Business World

Tuesday 25 October 2016

German calls for Grexit mount as EU stunned by 'No' vote

By Paul Taylor and Andreas Rinke

Published 05/07/2015 | 21:55

German Chancellor Angela Merkel
German Chancellor Angela Merkel

FRANCE and Germany called for an emergency summit of euro zone leaders to discuss Greeks' stunning referendum vote on Sunday to reject bailout terms, as calls mounted in Berlin to cut Greece loose from Europe's common currency.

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German Chancellor Angela Merkel's deputy said Athens had wrecked any hope of compromise with its euro zone partners by overwhelmingly rejecting further austerity.

Merkel and French President Francois Hollande conferred by telephone and called for a euro zone summit on Tuesday. They will meet in Paris on Monday afternoon to seek a joint response.

But Vice-Chancellor Sigmar Gabriel, leader of Merkel's centre-left Social Democratic junior coalition partner, said it was hard to conceive of fresh negotiations on lending more billions to Athens after Greeks voted against more austerity.

Leftist Prime Minister Alexis Tsipras had "torn down the last bridges on which Greece and Europe could have moved towards a compromise," Gabriel told the Tagesspiegel daily.

Read more: Greece crisis: Greeks defy Europe with overwhelming 'No' to austerity terms

His comments, saying Greeks had rejected the rules of the euro zone, reflected a mounting public demand in the most powerful EU country, which is also Greece's biggest creditor, to eject Athens from the 19-nation currency area.

It was not clear whether Merkel, who has repeatedly said she wants to keep Greece in the euro zone, would shift to a similarly hard line.

But senior lawmakers in her conservative bloc also spoke firmly: "Now one has to ask the question whether Greece would not be better off outside the euro zone," Hans Michelbach, a member of the Bavarian Christian Social Union told Reuters. "Unfortunately, Greece has chosen a path of isolation."

The vote sharpened differences between Greece's few remaining sympathisers in the euro zone - mostly in Italy and France - and hardline countries led by Germany which are fed up with pouring loans into Greece.

Italy's foreign minister, Paolo Gentiloni, said the euro zone should resume efforts to reach a deal with Athens.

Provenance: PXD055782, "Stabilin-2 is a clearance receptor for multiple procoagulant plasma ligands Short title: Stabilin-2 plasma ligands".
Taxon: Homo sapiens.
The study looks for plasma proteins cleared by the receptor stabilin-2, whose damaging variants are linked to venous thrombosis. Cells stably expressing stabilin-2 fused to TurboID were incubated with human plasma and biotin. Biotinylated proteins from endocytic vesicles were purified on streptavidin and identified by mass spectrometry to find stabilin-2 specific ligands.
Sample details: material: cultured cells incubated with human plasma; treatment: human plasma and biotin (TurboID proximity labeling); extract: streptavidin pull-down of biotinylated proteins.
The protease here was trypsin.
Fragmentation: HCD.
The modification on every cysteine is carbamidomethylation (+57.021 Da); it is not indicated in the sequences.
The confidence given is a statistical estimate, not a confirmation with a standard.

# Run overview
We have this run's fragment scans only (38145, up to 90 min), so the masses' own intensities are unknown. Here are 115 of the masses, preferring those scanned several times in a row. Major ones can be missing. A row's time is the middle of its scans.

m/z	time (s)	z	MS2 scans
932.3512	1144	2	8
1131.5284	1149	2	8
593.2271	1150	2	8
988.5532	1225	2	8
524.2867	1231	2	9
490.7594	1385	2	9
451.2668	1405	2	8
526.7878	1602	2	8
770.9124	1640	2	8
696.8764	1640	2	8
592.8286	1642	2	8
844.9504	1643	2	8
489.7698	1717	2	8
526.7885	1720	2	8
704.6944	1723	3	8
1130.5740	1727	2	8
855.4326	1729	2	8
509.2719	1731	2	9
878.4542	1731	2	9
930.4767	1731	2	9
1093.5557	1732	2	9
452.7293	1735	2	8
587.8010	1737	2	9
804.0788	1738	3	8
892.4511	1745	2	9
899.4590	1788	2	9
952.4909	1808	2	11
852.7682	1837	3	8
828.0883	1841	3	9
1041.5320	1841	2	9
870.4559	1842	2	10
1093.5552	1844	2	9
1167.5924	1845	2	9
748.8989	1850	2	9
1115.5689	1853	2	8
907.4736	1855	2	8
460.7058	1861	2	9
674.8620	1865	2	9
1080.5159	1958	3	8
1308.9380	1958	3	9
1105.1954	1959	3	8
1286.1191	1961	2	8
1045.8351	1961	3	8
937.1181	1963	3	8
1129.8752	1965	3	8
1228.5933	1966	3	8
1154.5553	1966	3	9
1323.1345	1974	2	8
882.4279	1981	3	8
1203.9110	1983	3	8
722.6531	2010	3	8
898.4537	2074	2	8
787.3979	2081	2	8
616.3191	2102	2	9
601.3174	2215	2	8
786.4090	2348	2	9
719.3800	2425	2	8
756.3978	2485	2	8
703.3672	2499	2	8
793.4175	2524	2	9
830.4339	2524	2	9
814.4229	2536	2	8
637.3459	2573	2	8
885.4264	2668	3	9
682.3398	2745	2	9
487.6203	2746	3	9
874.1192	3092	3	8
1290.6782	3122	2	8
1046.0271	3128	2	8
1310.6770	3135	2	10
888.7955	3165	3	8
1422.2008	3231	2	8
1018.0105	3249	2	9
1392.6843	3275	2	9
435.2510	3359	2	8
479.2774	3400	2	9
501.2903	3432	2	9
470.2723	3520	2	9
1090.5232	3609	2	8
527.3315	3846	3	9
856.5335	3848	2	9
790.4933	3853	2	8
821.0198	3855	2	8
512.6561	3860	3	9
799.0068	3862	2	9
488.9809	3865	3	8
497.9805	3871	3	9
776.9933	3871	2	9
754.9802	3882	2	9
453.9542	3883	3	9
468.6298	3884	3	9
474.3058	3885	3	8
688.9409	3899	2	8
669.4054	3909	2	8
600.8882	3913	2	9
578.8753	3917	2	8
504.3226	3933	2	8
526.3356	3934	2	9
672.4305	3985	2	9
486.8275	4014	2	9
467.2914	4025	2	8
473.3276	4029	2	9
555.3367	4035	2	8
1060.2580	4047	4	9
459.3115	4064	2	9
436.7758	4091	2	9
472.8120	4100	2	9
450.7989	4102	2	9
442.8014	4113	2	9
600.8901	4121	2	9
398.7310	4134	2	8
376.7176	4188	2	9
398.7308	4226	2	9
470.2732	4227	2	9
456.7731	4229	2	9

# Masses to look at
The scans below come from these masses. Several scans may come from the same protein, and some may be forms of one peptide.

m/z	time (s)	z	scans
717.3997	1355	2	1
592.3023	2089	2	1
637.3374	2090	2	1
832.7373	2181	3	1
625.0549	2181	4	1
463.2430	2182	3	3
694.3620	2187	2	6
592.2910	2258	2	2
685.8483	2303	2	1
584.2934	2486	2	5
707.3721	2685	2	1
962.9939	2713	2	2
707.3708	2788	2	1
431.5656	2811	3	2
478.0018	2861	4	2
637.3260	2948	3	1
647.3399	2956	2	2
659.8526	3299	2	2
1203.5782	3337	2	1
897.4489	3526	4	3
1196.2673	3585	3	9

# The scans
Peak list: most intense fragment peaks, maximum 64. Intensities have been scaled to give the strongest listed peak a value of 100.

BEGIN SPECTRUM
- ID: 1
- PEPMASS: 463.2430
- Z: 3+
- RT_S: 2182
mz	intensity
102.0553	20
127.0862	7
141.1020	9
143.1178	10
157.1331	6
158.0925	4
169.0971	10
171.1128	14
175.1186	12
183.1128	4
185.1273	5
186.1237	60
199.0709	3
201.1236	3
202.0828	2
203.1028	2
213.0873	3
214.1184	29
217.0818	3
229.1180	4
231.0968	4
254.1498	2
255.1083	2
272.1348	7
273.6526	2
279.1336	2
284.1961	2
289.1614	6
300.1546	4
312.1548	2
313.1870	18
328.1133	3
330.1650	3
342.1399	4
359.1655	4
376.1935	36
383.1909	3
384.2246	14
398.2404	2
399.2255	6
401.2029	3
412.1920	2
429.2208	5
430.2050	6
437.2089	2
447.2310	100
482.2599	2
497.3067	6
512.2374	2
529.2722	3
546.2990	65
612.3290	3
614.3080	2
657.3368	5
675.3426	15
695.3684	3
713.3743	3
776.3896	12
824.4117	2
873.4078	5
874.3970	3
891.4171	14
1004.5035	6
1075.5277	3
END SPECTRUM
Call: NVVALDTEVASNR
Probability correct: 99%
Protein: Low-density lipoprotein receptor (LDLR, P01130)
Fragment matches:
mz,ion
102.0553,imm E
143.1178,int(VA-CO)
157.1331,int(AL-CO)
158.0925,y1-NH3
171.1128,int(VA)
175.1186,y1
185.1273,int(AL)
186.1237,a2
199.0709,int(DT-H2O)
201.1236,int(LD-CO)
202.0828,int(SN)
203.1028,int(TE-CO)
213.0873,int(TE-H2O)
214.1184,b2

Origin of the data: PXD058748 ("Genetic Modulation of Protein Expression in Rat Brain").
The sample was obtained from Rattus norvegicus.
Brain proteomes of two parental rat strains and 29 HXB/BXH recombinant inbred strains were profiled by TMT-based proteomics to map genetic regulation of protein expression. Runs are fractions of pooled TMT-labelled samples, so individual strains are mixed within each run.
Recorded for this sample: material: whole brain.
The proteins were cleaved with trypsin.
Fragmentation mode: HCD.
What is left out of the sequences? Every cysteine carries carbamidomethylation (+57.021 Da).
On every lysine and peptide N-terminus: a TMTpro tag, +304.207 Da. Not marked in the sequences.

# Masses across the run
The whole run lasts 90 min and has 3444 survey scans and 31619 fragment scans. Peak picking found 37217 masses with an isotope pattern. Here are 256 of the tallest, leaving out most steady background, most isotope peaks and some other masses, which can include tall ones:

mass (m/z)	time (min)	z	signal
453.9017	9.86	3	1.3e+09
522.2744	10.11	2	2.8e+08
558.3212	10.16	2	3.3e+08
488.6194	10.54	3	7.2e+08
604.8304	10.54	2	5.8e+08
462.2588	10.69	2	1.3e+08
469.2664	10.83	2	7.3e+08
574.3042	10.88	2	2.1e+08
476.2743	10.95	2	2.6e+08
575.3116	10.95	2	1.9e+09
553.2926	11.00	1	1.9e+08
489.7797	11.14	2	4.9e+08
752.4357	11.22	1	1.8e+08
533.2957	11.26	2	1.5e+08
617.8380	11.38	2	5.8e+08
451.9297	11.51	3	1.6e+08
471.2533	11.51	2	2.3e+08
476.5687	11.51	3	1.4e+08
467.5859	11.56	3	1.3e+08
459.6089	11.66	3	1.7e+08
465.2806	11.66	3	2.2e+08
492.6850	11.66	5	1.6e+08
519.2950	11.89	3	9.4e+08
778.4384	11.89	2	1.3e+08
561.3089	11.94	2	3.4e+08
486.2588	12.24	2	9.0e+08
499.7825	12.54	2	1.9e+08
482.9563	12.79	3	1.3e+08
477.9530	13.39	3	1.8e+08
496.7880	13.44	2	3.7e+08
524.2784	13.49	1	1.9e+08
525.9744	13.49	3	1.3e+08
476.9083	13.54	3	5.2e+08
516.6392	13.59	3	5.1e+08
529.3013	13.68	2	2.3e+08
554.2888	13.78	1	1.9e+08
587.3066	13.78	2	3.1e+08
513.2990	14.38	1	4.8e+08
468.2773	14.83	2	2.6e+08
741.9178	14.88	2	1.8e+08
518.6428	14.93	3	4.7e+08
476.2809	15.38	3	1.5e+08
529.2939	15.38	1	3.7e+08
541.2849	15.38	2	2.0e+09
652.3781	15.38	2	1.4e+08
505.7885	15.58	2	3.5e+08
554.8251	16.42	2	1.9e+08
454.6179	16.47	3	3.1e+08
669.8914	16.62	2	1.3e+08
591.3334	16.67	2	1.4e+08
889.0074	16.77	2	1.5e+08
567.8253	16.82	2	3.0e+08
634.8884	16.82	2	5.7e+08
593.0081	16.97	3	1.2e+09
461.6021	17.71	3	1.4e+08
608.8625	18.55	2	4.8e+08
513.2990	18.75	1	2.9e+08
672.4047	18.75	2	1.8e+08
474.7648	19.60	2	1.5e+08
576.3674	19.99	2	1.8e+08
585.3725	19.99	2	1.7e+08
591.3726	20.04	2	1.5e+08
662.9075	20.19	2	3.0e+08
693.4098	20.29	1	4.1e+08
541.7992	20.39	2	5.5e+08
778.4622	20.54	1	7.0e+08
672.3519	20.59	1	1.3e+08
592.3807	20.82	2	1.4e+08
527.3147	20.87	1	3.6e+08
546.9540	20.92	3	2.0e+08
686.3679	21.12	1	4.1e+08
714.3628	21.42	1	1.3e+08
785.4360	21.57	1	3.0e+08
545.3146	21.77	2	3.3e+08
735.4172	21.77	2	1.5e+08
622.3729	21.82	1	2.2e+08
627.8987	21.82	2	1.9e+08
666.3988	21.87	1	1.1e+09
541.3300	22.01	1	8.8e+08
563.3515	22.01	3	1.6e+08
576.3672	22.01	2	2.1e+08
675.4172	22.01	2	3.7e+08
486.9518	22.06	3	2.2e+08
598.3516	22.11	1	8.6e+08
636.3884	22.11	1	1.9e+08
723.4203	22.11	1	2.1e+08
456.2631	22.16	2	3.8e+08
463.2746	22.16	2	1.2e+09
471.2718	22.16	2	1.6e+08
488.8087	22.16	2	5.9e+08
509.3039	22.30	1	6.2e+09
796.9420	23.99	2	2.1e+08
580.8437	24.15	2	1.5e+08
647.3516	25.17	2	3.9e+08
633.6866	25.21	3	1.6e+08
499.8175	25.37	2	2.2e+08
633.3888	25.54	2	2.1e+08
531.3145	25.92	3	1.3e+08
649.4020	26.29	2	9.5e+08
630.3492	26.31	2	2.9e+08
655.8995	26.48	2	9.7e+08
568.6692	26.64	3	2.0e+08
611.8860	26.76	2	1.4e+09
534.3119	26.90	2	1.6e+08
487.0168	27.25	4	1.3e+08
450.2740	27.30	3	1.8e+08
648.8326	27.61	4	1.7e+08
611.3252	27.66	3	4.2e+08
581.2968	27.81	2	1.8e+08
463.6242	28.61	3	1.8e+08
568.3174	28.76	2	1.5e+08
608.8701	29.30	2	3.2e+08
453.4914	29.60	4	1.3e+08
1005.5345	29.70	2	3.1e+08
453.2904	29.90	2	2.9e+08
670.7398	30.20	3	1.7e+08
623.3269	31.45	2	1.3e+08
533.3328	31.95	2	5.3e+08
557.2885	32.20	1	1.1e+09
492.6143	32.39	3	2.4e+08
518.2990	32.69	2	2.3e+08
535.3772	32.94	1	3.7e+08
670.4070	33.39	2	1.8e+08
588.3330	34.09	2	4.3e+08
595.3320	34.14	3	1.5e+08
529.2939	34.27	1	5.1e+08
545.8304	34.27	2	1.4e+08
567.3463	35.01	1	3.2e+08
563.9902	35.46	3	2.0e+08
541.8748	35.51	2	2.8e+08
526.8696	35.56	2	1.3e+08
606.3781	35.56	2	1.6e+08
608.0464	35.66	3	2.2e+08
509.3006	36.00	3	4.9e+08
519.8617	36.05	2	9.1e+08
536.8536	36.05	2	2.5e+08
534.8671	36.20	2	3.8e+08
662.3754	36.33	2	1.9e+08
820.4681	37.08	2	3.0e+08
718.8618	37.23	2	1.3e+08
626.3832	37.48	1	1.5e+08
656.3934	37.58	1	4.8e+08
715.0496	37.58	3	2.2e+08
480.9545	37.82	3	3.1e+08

"Now it is right to start trying for an agreement again," he tweeted. "But there is no escape from the Greek labyrinth with a weak Europe that isn't growing."

Read more: Brian Hayes says outline of Greek deal is clear

There was a thunderous silence from top EU policymakers in Brussels and Frankfurt who conferred by telephone but avoided public comment on an outcome that was a stunning setback for euro zone governments but delighted anti-EU populists.

Euro zone officials said there was no immediate plan for an emergency meeting of the 19 finance ministers of the currency area and no clarity about the way forward with Greece.

"No way," a euro zone official said when asked whether the Eurogroup ministers would meet on Monday. "(They) would not know what to discuss."

Eurogroup chairman Jeroen Dijsselbloem, in a letter to his Dutch Labour Party members before Sunday's vote, warned: "Although the government in Athens would like people to think otherwise, it (the referendum) is about the question of whether Greece stays in the Eurozone or not."

The 60-40 margin of defeat for the terms of a cash-for-reform deal which the leftist Greek government rejected a week ago shocked EU officials who had been heartened by opinion polls showing the 'Yes' camp gaining ground as bank closures and the rationing of cash withdrawals began to bite.

It was a personal blow for European Commission President Jean-Claude Juncker, one of the architects of the euro, who worked for months to try to broker a debt deal with Tsipras despite misgivings in Berlin.

Deputy finance ministers and senior officials of the Eurogroup Working Group will hold a conference call on Monday to take stock of the situation, another euro zone official said.

Any future negotiation would run up against the hardening of opinion in Germany.

The head of Germany's savings bank association said Greece had broken with the rules of the euro zone and should leave the currency bloc. The head of the German exporters' body said he could not see how Greece could stay in the euro zone now.

Hardline German Finance Minister Wolfgang Schaeuble, denounced in 'No' campaign posters as a blood-sucker, has leaned towards making an example of Greece and pushing it towards the exit, sources familiar with his thinking say.

In a weekend newspaper interview, Schaeuble said Athens might consider leaving the currency area temporarily.

Eurosceptics around the EU were jubilant at the rejection of what French far right National Front leader Marine Le Pen called "the European Union oligarchy".

"It is 'No' vote of freedom, of rebellion against European 'diktats' of those who want to impose the single currency at any price, through the most inhuman and counter-productive austerity," she said in a statement.

In Britain, anti-EU UK Independence Party leader Nigel Farage commended Greek voters for "calling the EU's bluff".

"EU project is now dying. It's fantastic to see the courage of the Greek people in the face of political and economic bullying from Brussels," he said.

Eurosceptics in the Netherlands and Italy joined the chorus of glee at the EU's discomfiture. In Spain, leader of the new far-left Podemos party, Pablo Iglesias, who is close to Tsipras, tweeted: "Today in Greece, democracy has won.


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